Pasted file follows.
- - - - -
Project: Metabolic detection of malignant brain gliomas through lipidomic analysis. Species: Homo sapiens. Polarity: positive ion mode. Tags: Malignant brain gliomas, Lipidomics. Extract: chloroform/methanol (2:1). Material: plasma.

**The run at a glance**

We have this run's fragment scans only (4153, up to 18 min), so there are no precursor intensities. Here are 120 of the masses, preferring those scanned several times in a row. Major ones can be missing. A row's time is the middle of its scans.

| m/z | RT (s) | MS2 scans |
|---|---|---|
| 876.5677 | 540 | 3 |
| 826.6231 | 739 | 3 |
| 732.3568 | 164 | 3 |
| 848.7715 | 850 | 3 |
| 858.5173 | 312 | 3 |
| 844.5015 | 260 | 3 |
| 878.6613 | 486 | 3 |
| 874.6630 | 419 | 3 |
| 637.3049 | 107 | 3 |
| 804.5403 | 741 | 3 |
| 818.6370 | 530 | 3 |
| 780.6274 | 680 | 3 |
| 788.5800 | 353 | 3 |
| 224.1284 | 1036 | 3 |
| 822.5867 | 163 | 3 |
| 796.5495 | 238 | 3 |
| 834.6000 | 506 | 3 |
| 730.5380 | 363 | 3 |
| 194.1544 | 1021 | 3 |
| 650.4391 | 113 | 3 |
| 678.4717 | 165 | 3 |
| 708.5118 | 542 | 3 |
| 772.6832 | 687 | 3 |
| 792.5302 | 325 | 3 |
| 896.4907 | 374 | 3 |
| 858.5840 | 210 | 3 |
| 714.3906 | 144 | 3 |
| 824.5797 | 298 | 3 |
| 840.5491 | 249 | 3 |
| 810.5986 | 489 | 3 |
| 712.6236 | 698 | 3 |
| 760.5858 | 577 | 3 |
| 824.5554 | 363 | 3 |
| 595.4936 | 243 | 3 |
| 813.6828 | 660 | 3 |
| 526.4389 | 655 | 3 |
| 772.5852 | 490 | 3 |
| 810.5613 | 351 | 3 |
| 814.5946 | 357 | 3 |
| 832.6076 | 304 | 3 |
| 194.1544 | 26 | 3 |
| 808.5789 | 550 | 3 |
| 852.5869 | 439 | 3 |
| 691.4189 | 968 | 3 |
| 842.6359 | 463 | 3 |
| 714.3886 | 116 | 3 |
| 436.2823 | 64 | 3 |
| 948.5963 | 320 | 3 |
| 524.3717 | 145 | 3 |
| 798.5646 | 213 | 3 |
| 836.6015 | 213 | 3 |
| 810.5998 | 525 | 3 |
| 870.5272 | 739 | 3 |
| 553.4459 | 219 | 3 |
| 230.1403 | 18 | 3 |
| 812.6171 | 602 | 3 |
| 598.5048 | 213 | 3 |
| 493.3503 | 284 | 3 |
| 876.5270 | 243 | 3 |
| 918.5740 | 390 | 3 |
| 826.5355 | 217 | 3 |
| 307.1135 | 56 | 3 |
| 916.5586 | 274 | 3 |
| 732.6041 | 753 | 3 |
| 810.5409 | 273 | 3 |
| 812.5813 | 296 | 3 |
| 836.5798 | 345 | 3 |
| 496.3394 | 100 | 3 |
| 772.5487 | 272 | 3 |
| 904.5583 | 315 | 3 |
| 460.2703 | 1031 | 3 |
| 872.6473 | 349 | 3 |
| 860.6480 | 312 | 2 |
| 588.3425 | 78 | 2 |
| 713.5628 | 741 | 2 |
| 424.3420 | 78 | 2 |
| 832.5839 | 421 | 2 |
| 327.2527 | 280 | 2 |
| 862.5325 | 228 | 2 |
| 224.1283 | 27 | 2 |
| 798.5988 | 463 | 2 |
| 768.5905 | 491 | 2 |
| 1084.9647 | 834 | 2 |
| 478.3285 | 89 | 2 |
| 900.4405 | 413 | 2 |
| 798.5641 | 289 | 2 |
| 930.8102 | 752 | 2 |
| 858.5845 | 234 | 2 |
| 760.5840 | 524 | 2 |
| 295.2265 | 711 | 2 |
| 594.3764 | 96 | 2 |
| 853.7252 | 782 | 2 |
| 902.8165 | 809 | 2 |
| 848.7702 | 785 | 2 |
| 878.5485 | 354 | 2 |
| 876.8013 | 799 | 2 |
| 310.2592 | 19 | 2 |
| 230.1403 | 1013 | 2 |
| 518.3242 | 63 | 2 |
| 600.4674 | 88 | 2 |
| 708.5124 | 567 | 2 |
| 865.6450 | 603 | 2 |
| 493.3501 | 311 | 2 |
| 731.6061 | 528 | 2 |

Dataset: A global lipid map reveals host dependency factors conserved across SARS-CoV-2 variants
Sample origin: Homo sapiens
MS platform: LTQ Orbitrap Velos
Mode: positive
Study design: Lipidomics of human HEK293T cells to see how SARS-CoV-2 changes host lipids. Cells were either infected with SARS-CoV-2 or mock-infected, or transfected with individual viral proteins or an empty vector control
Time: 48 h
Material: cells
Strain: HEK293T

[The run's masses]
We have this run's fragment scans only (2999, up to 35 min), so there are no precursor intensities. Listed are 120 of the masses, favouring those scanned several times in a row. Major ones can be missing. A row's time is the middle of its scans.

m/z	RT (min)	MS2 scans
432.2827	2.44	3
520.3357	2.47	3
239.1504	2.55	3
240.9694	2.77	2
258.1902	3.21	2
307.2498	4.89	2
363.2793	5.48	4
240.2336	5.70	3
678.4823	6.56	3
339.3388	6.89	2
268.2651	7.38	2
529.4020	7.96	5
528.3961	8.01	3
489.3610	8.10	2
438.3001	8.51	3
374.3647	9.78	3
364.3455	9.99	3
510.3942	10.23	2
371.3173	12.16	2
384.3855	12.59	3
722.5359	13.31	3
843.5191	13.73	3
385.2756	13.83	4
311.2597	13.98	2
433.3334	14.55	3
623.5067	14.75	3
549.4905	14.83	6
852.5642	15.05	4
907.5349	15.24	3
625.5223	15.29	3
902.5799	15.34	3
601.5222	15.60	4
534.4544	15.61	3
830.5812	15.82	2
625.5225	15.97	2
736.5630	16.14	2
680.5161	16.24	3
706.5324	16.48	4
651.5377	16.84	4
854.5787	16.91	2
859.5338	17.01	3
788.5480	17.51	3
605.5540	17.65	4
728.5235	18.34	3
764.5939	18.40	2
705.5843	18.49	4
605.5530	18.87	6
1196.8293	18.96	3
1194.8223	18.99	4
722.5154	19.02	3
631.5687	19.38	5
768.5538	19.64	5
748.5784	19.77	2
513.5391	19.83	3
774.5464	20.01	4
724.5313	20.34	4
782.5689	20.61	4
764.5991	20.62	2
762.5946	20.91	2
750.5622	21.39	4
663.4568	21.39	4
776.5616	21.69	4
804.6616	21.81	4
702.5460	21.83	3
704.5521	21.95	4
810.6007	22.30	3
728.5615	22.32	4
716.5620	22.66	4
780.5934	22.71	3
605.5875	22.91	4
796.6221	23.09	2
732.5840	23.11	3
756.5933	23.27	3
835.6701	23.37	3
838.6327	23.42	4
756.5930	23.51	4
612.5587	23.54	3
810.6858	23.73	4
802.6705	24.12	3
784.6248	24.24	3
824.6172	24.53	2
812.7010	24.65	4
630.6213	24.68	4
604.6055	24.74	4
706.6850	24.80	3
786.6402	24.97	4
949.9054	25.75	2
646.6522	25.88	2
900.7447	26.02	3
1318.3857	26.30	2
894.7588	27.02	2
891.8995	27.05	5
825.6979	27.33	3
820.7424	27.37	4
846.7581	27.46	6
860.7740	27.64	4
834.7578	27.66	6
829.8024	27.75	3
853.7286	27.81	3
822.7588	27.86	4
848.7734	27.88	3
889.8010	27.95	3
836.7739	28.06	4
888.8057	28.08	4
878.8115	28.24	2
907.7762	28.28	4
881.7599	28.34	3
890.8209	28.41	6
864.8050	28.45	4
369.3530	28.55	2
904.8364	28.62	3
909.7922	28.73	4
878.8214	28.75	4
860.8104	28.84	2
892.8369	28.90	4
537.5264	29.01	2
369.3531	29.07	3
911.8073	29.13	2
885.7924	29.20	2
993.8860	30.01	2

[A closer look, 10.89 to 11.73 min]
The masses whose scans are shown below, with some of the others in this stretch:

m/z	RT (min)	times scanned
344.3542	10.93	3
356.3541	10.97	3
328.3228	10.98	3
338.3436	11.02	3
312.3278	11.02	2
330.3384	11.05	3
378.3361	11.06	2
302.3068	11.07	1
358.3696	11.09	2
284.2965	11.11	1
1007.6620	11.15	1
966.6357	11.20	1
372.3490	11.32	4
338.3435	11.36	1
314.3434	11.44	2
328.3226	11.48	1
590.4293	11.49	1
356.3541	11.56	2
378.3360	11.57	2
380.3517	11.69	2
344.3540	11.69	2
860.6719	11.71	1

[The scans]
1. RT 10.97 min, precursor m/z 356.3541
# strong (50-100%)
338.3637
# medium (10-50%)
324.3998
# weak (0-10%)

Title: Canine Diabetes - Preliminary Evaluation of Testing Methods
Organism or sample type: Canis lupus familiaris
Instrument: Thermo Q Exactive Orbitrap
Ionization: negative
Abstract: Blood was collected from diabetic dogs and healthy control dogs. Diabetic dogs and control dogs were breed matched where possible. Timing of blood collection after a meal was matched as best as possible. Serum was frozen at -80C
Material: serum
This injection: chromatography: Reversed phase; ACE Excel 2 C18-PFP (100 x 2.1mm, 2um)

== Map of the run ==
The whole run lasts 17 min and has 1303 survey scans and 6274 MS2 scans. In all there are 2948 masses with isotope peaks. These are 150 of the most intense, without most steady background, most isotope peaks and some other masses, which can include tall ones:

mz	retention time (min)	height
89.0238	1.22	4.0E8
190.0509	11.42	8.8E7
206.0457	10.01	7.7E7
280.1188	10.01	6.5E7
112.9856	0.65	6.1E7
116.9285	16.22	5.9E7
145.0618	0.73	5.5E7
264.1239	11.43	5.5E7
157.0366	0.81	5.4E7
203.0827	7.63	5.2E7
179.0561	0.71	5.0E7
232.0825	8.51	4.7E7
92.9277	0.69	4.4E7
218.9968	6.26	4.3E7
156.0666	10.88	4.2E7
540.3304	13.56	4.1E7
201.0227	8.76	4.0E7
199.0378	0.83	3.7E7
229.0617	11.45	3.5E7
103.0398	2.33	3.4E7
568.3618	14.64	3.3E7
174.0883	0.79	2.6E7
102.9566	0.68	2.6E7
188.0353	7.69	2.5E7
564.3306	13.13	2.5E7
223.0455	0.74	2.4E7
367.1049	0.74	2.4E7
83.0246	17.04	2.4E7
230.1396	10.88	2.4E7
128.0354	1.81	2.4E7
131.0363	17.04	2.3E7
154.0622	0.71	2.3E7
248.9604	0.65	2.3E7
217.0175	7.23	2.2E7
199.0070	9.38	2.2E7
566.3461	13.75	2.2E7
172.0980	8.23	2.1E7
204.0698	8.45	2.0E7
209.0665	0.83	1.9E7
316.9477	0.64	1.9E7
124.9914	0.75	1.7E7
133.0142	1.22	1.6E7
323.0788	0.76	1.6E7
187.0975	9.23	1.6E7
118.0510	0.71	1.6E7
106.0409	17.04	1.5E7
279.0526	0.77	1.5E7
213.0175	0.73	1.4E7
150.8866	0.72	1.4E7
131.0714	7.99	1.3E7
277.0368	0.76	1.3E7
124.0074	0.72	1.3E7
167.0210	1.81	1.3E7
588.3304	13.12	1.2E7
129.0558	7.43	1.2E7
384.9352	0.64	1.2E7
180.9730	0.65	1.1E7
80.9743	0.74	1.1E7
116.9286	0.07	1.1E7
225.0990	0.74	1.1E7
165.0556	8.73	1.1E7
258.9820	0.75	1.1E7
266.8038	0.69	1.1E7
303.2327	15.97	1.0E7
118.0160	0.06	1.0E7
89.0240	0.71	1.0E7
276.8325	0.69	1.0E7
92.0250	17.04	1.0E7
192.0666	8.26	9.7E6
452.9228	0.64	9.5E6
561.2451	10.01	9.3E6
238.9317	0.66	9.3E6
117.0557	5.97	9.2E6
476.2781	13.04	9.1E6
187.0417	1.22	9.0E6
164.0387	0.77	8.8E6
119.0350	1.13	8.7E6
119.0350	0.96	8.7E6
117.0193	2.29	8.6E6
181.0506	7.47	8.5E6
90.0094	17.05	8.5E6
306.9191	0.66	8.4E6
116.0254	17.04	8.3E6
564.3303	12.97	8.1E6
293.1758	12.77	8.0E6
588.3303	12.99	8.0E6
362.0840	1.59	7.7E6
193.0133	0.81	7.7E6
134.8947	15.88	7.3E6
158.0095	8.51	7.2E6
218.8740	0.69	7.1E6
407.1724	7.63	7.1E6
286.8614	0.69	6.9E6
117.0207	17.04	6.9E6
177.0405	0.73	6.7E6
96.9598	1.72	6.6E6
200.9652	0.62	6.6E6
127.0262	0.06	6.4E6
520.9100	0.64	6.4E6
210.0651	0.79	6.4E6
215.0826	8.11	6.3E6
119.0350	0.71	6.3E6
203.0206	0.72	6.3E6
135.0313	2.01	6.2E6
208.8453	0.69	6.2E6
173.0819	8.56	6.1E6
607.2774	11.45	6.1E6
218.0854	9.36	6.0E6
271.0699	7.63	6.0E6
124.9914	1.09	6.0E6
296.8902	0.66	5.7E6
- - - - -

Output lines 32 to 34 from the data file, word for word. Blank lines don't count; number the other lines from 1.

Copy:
| 714.3906 | 144 | 3 |
| 824.5797 | 298 | 3 |
| 840.5491 | 249 | 3 |